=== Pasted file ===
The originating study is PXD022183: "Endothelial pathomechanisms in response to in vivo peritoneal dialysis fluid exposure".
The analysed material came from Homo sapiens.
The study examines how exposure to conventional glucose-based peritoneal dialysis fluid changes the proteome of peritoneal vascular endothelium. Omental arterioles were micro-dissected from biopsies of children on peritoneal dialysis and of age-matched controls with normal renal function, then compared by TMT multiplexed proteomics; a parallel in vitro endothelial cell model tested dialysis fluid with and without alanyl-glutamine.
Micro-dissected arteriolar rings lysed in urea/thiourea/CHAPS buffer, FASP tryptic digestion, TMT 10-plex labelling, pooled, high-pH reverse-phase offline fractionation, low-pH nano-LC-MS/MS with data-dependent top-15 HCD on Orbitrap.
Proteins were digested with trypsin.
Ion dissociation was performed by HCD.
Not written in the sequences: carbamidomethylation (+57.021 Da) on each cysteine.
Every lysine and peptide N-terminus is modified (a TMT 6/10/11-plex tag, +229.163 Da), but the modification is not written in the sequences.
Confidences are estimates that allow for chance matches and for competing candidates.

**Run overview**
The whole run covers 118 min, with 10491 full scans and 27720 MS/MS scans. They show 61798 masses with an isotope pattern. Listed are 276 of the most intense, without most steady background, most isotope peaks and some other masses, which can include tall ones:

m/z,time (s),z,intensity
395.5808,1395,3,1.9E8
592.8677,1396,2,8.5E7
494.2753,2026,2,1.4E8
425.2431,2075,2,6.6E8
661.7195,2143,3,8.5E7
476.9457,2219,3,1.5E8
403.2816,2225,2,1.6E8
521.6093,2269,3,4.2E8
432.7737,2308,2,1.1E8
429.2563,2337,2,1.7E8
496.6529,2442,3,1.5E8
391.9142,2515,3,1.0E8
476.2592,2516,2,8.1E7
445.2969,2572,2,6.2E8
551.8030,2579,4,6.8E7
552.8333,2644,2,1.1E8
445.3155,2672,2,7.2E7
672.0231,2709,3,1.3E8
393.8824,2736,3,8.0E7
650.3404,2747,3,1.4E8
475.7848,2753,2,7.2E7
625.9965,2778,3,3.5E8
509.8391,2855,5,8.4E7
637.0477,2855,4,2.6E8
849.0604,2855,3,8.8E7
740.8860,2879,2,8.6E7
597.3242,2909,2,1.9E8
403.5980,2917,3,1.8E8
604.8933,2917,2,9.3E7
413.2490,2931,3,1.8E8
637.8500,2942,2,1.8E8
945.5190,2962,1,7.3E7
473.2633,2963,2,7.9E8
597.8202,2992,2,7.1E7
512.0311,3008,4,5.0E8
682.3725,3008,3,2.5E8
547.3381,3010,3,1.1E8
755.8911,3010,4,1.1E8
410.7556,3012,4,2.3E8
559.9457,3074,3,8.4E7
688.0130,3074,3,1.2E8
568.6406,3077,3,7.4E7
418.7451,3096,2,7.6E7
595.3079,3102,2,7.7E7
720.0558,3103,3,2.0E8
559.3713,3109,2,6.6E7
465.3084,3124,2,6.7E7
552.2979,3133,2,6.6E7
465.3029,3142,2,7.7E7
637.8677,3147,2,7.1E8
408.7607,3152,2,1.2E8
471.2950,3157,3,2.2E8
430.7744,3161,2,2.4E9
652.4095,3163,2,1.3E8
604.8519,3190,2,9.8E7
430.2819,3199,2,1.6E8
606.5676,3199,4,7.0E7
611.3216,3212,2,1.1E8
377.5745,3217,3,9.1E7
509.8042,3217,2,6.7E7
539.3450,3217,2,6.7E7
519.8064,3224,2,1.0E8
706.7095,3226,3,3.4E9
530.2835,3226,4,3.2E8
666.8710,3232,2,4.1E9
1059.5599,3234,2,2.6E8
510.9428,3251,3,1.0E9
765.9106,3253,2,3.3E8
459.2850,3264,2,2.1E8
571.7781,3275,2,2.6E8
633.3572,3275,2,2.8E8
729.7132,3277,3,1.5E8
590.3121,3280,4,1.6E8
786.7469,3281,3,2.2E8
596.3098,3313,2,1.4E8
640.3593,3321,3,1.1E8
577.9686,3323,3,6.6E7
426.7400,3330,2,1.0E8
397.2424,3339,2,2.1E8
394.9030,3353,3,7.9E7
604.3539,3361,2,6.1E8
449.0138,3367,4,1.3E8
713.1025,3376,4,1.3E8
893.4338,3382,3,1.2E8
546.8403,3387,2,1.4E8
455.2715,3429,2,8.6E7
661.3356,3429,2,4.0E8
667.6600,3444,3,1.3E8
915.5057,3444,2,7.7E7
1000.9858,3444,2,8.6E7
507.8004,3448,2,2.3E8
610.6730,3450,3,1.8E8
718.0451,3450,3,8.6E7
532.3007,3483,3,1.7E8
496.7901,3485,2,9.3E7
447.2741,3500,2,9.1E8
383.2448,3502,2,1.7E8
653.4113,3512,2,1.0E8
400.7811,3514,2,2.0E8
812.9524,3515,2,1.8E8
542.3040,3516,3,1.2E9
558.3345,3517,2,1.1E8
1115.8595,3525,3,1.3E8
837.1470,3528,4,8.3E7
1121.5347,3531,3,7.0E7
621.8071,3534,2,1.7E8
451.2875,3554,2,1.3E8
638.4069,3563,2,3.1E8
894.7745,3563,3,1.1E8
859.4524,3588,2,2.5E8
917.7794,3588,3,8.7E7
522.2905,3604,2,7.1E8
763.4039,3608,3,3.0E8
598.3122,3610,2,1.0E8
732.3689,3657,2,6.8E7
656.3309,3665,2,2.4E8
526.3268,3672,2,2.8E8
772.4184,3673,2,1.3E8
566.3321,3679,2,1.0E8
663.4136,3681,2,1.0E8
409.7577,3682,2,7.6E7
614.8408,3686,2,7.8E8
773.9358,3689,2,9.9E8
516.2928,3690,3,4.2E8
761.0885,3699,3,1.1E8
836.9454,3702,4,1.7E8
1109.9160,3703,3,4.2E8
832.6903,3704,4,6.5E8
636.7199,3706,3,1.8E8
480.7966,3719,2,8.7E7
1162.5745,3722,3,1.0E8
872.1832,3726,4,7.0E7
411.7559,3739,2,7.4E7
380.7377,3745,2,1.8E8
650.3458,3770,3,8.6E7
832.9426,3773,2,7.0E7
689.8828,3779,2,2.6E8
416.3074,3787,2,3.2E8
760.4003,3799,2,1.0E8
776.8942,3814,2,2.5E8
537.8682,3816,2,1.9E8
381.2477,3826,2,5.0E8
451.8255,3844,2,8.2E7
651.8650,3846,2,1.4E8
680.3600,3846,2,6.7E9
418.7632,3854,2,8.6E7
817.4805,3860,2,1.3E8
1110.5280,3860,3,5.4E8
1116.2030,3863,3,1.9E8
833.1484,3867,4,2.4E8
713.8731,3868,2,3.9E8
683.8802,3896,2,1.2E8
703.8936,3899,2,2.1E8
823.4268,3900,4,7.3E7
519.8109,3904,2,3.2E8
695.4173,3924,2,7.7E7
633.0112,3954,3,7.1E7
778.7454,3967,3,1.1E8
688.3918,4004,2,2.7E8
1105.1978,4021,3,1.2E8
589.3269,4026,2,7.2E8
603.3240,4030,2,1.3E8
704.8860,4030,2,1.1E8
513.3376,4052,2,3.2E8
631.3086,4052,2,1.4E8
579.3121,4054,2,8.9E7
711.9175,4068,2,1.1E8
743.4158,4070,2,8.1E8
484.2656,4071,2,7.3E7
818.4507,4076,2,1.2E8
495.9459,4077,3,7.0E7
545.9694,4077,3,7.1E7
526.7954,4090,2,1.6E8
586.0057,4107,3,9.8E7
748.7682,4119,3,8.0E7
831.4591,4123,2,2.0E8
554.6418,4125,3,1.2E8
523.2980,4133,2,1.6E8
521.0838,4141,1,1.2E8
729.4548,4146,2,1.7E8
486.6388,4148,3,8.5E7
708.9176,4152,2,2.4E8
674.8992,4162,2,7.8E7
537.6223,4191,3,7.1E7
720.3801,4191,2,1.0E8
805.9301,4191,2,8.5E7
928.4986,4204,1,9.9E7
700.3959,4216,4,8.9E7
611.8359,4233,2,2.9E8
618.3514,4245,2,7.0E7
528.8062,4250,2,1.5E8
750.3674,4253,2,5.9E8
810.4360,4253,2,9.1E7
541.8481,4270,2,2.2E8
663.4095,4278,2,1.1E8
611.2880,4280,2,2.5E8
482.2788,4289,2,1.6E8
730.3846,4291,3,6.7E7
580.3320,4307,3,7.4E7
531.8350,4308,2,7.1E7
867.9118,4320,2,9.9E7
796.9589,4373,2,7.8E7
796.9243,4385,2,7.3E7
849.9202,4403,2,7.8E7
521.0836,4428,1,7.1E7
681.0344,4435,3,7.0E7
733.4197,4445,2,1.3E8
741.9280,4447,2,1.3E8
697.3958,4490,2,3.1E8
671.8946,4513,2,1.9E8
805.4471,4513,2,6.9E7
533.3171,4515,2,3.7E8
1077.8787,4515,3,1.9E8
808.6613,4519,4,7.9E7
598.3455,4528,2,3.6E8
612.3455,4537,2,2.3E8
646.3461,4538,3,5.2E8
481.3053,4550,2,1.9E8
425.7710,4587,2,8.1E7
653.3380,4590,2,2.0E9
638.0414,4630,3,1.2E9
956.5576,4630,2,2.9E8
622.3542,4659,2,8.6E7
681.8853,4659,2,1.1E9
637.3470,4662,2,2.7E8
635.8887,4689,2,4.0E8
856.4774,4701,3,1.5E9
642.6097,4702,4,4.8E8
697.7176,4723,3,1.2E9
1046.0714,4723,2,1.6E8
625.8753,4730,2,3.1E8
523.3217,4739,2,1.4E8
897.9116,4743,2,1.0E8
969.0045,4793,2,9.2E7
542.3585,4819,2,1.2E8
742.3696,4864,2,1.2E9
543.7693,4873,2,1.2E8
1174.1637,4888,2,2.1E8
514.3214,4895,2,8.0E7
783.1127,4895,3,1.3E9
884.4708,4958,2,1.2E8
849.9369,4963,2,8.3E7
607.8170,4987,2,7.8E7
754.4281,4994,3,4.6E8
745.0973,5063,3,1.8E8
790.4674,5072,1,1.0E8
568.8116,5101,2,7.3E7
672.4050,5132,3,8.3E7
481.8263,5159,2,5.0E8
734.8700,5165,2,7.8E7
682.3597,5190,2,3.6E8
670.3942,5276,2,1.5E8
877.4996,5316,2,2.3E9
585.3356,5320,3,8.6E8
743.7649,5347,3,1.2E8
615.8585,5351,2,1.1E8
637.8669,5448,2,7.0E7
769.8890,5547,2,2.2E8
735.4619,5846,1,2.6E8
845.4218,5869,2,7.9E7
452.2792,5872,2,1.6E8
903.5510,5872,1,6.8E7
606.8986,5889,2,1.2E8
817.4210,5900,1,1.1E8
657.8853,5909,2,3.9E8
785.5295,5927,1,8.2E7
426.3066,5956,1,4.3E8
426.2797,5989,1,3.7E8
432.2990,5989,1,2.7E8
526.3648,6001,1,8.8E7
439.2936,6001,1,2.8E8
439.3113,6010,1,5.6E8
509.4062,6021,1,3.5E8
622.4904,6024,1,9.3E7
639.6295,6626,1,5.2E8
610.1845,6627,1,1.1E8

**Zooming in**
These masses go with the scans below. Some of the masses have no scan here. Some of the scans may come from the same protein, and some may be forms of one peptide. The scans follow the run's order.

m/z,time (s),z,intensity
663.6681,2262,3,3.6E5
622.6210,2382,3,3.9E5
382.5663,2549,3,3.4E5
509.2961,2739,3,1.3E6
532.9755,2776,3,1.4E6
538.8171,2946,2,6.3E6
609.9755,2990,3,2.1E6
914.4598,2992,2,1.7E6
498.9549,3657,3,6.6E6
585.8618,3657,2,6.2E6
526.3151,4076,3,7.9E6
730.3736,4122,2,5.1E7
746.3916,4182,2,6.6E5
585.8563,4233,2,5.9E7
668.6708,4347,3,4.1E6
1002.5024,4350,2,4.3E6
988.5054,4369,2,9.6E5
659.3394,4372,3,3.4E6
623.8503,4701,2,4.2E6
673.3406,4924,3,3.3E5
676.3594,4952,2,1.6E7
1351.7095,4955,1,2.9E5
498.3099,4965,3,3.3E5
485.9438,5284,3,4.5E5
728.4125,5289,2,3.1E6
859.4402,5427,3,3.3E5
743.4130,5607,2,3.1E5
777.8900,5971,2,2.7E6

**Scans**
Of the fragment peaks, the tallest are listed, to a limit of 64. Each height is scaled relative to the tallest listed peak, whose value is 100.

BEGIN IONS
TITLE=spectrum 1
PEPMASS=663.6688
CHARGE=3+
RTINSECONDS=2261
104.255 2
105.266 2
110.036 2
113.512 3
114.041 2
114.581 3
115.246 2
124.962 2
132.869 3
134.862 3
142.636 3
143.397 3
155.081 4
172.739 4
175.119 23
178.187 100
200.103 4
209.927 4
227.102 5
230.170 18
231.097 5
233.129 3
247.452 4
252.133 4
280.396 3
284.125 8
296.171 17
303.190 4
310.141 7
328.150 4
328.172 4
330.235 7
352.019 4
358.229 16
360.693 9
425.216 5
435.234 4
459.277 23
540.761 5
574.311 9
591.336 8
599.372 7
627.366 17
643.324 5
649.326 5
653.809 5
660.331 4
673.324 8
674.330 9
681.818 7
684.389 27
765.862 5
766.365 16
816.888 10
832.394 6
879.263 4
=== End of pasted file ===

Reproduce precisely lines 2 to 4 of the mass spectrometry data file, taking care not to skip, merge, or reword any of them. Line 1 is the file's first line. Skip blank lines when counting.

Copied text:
The analysed material came from Homo sapiens.
The study examines how exposure to conventional glucose-based peritoneal dialysis fluid changes the proteome of peritoneal vascular endothelium. Omental arterioles were micro-dissected from biopsies of children on peritoneal dialysis and of age-matched controls with normal renal function, then compared by TMT multiplexed proteomics; a parallel in vitro endothelial cell model tested dialysis fluid with and without alanyl-glutamine.
Micro-dissected arteriolar rings lysed in urea/thiourea/CHAPS buffer, FASP tryptic digestion, TMT 10-plex labelling, pooled, high-pH reverse-phase offline fractionation, low-pH nano-LC-MS/MS with data-dependent top-15 HCD on Orbitrap.